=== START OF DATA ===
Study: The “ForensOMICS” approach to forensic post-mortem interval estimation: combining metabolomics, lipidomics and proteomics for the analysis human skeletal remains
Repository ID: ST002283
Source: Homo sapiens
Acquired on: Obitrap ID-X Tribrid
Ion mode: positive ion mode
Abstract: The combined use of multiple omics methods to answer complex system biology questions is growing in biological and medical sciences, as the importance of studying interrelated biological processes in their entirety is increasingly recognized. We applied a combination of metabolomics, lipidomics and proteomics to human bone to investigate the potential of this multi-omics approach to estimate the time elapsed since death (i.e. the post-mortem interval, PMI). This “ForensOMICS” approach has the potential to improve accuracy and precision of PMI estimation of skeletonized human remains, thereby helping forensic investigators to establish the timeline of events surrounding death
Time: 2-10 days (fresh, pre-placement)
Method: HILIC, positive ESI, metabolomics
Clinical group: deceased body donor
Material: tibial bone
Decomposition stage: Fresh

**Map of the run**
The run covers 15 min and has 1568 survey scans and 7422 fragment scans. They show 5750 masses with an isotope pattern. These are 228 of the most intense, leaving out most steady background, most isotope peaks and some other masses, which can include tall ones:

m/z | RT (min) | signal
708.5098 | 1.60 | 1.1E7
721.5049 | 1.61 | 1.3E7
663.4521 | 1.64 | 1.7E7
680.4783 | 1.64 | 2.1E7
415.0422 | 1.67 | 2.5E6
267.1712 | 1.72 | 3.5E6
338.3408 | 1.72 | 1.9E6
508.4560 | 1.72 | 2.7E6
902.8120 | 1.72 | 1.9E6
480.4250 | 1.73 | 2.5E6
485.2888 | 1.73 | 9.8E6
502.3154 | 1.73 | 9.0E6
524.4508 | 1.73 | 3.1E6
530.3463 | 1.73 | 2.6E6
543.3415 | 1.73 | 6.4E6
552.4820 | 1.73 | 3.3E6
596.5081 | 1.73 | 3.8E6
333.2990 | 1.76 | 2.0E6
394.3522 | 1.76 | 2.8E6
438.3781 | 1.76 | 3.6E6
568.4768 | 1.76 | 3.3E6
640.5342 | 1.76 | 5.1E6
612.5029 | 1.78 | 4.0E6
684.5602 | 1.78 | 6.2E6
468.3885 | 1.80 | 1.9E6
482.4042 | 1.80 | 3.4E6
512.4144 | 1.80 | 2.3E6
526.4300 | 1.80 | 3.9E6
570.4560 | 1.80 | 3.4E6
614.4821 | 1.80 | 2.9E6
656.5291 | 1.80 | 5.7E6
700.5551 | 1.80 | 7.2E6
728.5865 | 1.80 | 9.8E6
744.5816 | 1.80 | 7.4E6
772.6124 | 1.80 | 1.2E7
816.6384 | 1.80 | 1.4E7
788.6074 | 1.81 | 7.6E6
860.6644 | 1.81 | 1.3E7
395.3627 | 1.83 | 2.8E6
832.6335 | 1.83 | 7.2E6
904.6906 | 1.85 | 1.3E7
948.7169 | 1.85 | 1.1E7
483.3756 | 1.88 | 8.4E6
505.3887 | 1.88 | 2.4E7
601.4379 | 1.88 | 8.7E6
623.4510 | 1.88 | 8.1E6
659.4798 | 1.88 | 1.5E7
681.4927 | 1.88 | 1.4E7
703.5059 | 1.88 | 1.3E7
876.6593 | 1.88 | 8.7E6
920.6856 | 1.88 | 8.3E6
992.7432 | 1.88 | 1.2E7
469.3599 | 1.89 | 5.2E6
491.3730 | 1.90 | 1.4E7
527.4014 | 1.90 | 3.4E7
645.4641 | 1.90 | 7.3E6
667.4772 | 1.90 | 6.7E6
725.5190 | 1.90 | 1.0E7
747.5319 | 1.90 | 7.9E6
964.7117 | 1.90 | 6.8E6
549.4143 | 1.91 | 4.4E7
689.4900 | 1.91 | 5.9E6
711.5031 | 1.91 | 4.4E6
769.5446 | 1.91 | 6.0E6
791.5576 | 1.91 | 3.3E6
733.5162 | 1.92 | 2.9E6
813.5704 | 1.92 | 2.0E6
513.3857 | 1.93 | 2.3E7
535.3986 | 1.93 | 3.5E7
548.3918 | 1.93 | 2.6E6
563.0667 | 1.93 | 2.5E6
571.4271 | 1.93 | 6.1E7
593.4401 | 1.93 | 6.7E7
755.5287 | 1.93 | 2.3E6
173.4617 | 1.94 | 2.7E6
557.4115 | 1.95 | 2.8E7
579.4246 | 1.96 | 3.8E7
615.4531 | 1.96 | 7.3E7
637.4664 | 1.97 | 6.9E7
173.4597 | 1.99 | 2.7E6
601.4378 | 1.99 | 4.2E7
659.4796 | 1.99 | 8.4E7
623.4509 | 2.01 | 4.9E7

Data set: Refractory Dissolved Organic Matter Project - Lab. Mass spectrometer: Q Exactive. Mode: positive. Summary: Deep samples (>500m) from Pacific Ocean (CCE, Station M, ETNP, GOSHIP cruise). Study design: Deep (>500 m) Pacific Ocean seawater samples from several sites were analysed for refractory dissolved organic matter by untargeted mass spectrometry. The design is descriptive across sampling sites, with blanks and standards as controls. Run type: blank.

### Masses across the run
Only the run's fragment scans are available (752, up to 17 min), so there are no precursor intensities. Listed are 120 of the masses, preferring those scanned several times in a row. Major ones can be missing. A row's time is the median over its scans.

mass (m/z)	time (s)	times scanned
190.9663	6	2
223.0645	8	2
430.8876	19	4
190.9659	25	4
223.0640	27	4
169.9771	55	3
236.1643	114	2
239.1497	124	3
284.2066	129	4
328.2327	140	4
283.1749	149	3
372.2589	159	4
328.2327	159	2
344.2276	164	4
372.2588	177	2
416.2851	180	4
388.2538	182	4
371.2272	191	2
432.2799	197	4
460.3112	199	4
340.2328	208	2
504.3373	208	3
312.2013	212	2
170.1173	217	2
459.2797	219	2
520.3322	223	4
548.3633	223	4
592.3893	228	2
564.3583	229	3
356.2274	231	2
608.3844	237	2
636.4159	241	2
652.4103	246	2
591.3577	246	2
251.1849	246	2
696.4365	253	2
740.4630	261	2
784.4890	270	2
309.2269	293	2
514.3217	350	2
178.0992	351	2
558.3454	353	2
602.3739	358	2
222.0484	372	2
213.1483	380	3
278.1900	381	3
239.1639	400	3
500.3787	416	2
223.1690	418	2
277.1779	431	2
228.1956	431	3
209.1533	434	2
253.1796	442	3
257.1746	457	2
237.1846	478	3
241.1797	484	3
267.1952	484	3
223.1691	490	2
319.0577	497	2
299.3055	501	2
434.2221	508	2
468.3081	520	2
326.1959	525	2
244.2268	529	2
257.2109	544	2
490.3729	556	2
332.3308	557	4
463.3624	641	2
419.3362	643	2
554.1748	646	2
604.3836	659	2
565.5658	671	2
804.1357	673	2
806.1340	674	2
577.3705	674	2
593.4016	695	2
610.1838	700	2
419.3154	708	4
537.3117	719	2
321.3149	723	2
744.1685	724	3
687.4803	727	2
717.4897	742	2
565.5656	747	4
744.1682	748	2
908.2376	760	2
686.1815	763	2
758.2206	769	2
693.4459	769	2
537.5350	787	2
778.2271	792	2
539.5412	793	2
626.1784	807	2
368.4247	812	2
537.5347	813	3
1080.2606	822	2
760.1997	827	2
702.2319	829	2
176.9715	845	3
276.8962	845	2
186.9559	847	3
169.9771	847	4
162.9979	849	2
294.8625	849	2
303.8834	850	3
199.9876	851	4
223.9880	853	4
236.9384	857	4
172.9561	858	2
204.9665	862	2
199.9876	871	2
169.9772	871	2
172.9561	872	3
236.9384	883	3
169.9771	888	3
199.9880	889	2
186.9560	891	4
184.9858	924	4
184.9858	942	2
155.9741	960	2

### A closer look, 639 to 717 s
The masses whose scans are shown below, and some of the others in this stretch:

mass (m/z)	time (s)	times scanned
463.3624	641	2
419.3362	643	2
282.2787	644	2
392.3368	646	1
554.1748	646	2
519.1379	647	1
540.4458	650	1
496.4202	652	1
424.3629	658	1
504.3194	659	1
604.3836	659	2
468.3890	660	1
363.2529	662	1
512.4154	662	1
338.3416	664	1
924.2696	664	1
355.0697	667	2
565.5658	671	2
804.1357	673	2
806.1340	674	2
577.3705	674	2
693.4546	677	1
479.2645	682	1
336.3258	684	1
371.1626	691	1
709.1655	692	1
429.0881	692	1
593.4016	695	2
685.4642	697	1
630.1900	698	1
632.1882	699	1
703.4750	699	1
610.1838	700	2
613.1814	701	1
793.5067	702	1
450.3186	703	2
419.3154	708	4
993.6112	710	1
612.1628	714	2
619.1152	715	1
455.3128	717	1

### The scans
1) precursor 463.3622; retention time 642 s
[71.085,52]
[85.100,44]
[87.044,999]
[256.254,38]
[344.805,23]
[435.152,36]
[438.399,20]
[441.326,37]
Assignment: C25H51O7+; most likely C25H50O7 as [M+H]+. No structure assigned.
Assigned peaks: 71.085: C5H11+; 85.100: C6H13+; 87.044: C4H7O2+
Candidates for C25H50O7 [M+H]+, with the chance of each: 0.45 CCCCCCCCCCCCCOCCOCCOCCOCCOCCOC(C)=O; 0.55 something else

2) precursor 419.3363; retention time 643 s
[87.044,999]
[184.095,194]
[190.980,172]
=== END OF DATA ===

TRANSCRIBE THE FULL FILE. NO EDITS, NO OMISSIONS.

Study: The “ForensOMICS” approach to forensic post-mortem interval estimation: combining metabolomics, lipidomics and proteomics for the analysis human skeletal remains
Repository ID: ST002283
Source: Homo sapiens
Acquired on: Obitrap ID-X Tribrid
Ion mode: positive ion mode
Abstract: The combined use of multiple omics methods to answer complex system biology questions is growing in biological and medical sciences, as the importance of studying interrelated biological processes in their entirety is increasingly recognized. We applied a combination of metabolomics, lipidomics and proteomics to human bone to investigate the potential of this multi-omics approach to estimate the time elapsed since death (i.e. the post-mortem interval, PMI). This “ForensOMICS” approach has the potential to improve accuracy and precision of PMI estimation of skeletonized human remains, thereby helping forensic investigators to establish the timeline of events surrounding death
Time: 2-10 days (fresh, pre-placement)
Method: HILIC, positive ESI, metabolomics
Clinical group: deceased body donor
Material: tibial bone
Decomposition stage: Fresh

**Map of the run**
The run covers 15 min and has 1568 survey scans and 7422 fragment scans. They show 5750 masses with an isotope pattern. These are 228 of the most intense, leaving out most steady background, most isotope peaks and some other masses, which can include tall ones:

m/z | RT (min) | signal
708.5098 | 1.60 | 1.1E7
721.5049 | 1.61 | 1.3E7
663.4521 | 1.64 | 1.7E7
680.4783 | 1.64 | 2.1E7
415.0422 | 1.67 | 2.5E6
267.1712 | 1.72 | 3.5E6
338.3408 | 1.72 | 1.9E6
508.4560 | 1.72 | 2.7E6
902.8120 | 1.72 | 1.9E6
480.4250 | 1.73 | 2.5E6
485.2888 | 1.73 | 9.8E6
502.3154 | 1.73 | 9.0E6
524.4508 | 1.73 | 3.1E6
530.3463 | 1.73 | 2.6E6
543.3415 | 1.73 | 6.4E6
552.4820 | 1.73 | 3.3E6
596.5081 | 1.73 | 3.8E6
333.2990 | 1.76 | 2.0E6
394.3522 | 1.76 | 2.8E6
438.3781 | 1.76 | 3.6E6
568.4768 | 1.76 | 3.3E6
640.5342 | 1.76 | 5.1E6
612.5029 | 1.78 | 4.0E6
684.5602 | 1.78 | 6.2E6
468.3885 | 1.80 | 1.9E6
482.4042 | 1.80 | 3.4E6
512.4144 | 1.80 | 2.3E6
526.4300 | 1.80 | 3.9E6
570.4560 | 1.80 | 3.4E6
614.4821 | 1.80 | 2.9E6
656.5291 | 1.80 | 5.7E6
700.5551 | 1.80 | 7.2E6
728.5865 | 1.80 | 9.8E6
744.5816 | 1.80 | 7.4E6
772.6124 | 1.80 | 1.2E7
816.6384 | 1.80 | 1.4E7
788.6074 | 1.81 | 7.6E6
860.6644 | 1.81 | 1.3E7
395.3627 | 1.83 | 2.8E6
832.6335 | 1.83 | 7.2E6
904.6906 | 1.85 | 1.3E7
948.7169 | 1.85 | 1.1E7
483.3756 | 1.88 | 8.4E6
505.3887 | 1.88 | 2.4E7
601.4379 | 1.88 | 8.7E6
623.4510 | 1.88 | 8.1E6
659.4798 | 1.88 | 1.5E7
681.4927 | 1.88 | 1.4E7
703.5059 | 1.88 | 1.3E7
876.6593 | 1.88 | 8.7E6
920.6856 | 1.88 | 8.3E6
992.7432 | 1.88 | 1.2E7
469.3599 | 1.89 | 5.2E6
491.3730 | 1.90 | 1.4E7
527.4014 | 1.90 | 3.4E7
645.4641 | 1.90 | 7.3E6
667.4772 | 1.90 | 6.7E6
725.5190 | 1.90 | 1.0E7
747.5319 | 1.90 | 7.9E6
964.7117 | 1.90 | 6.8E6
549.4143 | 1.91 | 4.4E7
689.4900 | 1.91 | 5.9E6
711.5031 | 1.91 | 4.4E6
769.5446 | 1.91 | 6.0E6
791.5576 | 1.91 | 3.3E6
733.5162 | 1.92 | 2.9E6
813.5704 | 1.92 | 2.0E6
513.3857 | 1.93 | 2.3E7
535.3986 | 1.93 | 3.5E7
548.3918 | 1.93 | 2.6E6
563.0667 | 1.93 | 2.5E6
571.4271 | 1.93 | 6.1E7
593.4401 | 1.93 | 6.7E7
755.5287 | 1.93 | 2.3E6
173.4617 | 1.94 | 2.7E6
557.4115 | 1.95 | 2.8E7
579.4246 | 1.96 | 3.8E7
615.4531 | 1.96 | 7.3E7
637.4664 | 1.97 | 6.9E7
173.4597 | 1.99 | 2.7E6
601.4378 | 1.99 | 4.2E7
659.4796 | 1.99 | 8.4E7
623.4509 | 2.01 | 4.9E7

Data set: Refractory Dissolved Organic Matter Project - Lab. Mass spectrometer: Q Exactive. Mode: positive. Summary: Deep samples (>500m) from Pacific Ocean (CCE, Station M, ETNP, GOSHIP cruise). Study design: Deep (>500 m) Pacific Ocean seawater samples from several sites were analysed for refractory dissolved organic matter by untargeted mass spectrometry. The design is descriptive across sampling sites, with blanks and standards as controls. Run type: blank.

### Masses across the run
Only the run's fragment scans are available (752, up to 17 min), so there are no precursor intensities. Listed are 120 of the masses, preferring those scanned several times in a row. Major ones can be missing. A row's time is the median over its scans.

mass (m/z)	time (s)	times scanned
190.9663	6	2
223.0645	8	2
430.8876	19	4
190.9659	25	4
223.0640	27	4
169.9771	55	3
236.1643	114	2
239.1497	124	3
284.2066	129	4
328.2327	140	4
283.1749	149	3
372.2589	159	4
328.2327	159	2
344.2276	164	4
372.2588	177	2
416.2851	180	4
388.2538	182	4
371.2272	191	2
432.2799	197	4
460.3112	199	4
340.2328	208	2
504.3373	208	3
312.2013	212	2
170.1173	217	2
459.2797	219	2
520.3322	223	4
548.3633	223	4
592.3893	228	2
564.3583	229	3
356.2274	231	2
608.3844	237	2
636.4159	241	2
652.4103	246	2
591.3577	246	2
251.1849	246	2
696.4365	253	2
740.4630	261	2
784.4890	270	2
309.2269	293	2
514.3217	350	2
178.0992	351	2
558.3454	353	2
602.3739	358	2
222.0484	372	2
213.1483	380	3
278.1900	381	3
239.1639	400	3
500.3787	416	2
223.1690	418	2
277.1779	431	2
228.1956	431	3
209.1533	434	2
253.1796	442	3
257.1746	457	2
237.1846	478	3
241.1797	484	3
267.1952	484	3
223.1691	490	2
319.0577	497	2
299.3055	501	2
434.2221	508	2
468.3081	520	2
326.1959	525	2
244.2268	529	2
257.2109	544	2
490.3729	556	2
332.3308	557	4
463.3624	641	2
419.3362	643	2
554.1748	646	2
604.3836	659	2
565.5658	671	2
804.1357	673	2
806.1340	674	2
577.3705	674	2
593.4016	695	2
610.1838	700	2
419.3154	708	4
537.3117	719	2
321.3149	723	2
744.1685	724	3
687.4803	727	2
717.4897	742	2
565.5656	747	4
744.1682	748	2
908.2376	760	2
686.1815	763	2
758.2206	769	2
693.4459	769	2
537.5350	787	2
778.2271	792	2
539.5412	793	2
626.1784	807	2
368.4247	812	2
537.5347	813	3
1080.2606	822	2
760.1997	827	2
702.2319	829	2
176.9715	845	3
276.8962	845	2
186.9559	847	3
169.9771	847	4
162.9979	849	2
294.8625	849	2
303.8834	850	3
199.9876	851	4
223.9880	853	4
236.9384	857	4
172.9561	858	2
204.9665	862	2
199.9876	871	2
169.9772	871	2
172.9561	872	3
236.9384	883	3
169.9771	888	3
199.9880	889	2
186.9560	891	4
184.9858	924	4
184.9858	942	2
155.9741	960	2

### A closer look, 639 to 717 s
The masses whose scans are shown below, and some of the others in this stretch:

mass (m/z)	time (s)	times scanned
463.3624	641	2
419.3362	643	2
282.2787	644	2
392.3368	646	1
554.1748	646	2
519.1379	647	1
540.4458	650	1
496.4202	652	1
424.3629	658	1
504.3194	659	1
604.3836	659	2
468.3890	660	1
363.2529	662	1
512.4154	662	1
338.3416	664	1
924.2696	664	1
355.0697	667	2
565.5658	671	2
804.1357	673	2
806.1340	674	2
577.3705	674	2
693.4546	677	1
479.2645	682	1
336.3258	684	1
371.1626	691	1
709.1655	692	1
429.0881	692	1
593.4016	695	2
685.4642	697	1
630.1900	698	1
632.1882	699	1
703.4750	699	1
610.1838	700	2
613.1814	701	1
793.5067	702	1
450.3186	703	2
419.3154	708	4
993.6112	710	1
612.1628	714	2
619.1152	715	1
455.3128	717	1

### The scans
1) precursor 463.3622; retention time 642 s
[71.085,52]
[85.100,44]
[87.044,999]
[256.254,38]
[344.805,23]
[435.152,36]
[438.399,20]
[441.326,37]
Assignment: C25H51O7+; most likely C25H50O7 as [M+H]+. No structure assigned.
Assigned peaks: 71.085: C5H11+; 85.100: C6H13+; 87.044: C4H7O2+
Candidates for C25H50O7 [M+H]+, with the chance of each: 0.45 CCCCCCCCCCCCCOCCOCCOCCOCCOCCOC(C)=O; 0.55 something else

2) precursor 419.3363; retention time 643 s
[87.044,999]
[184.095,194]
[190.980,172]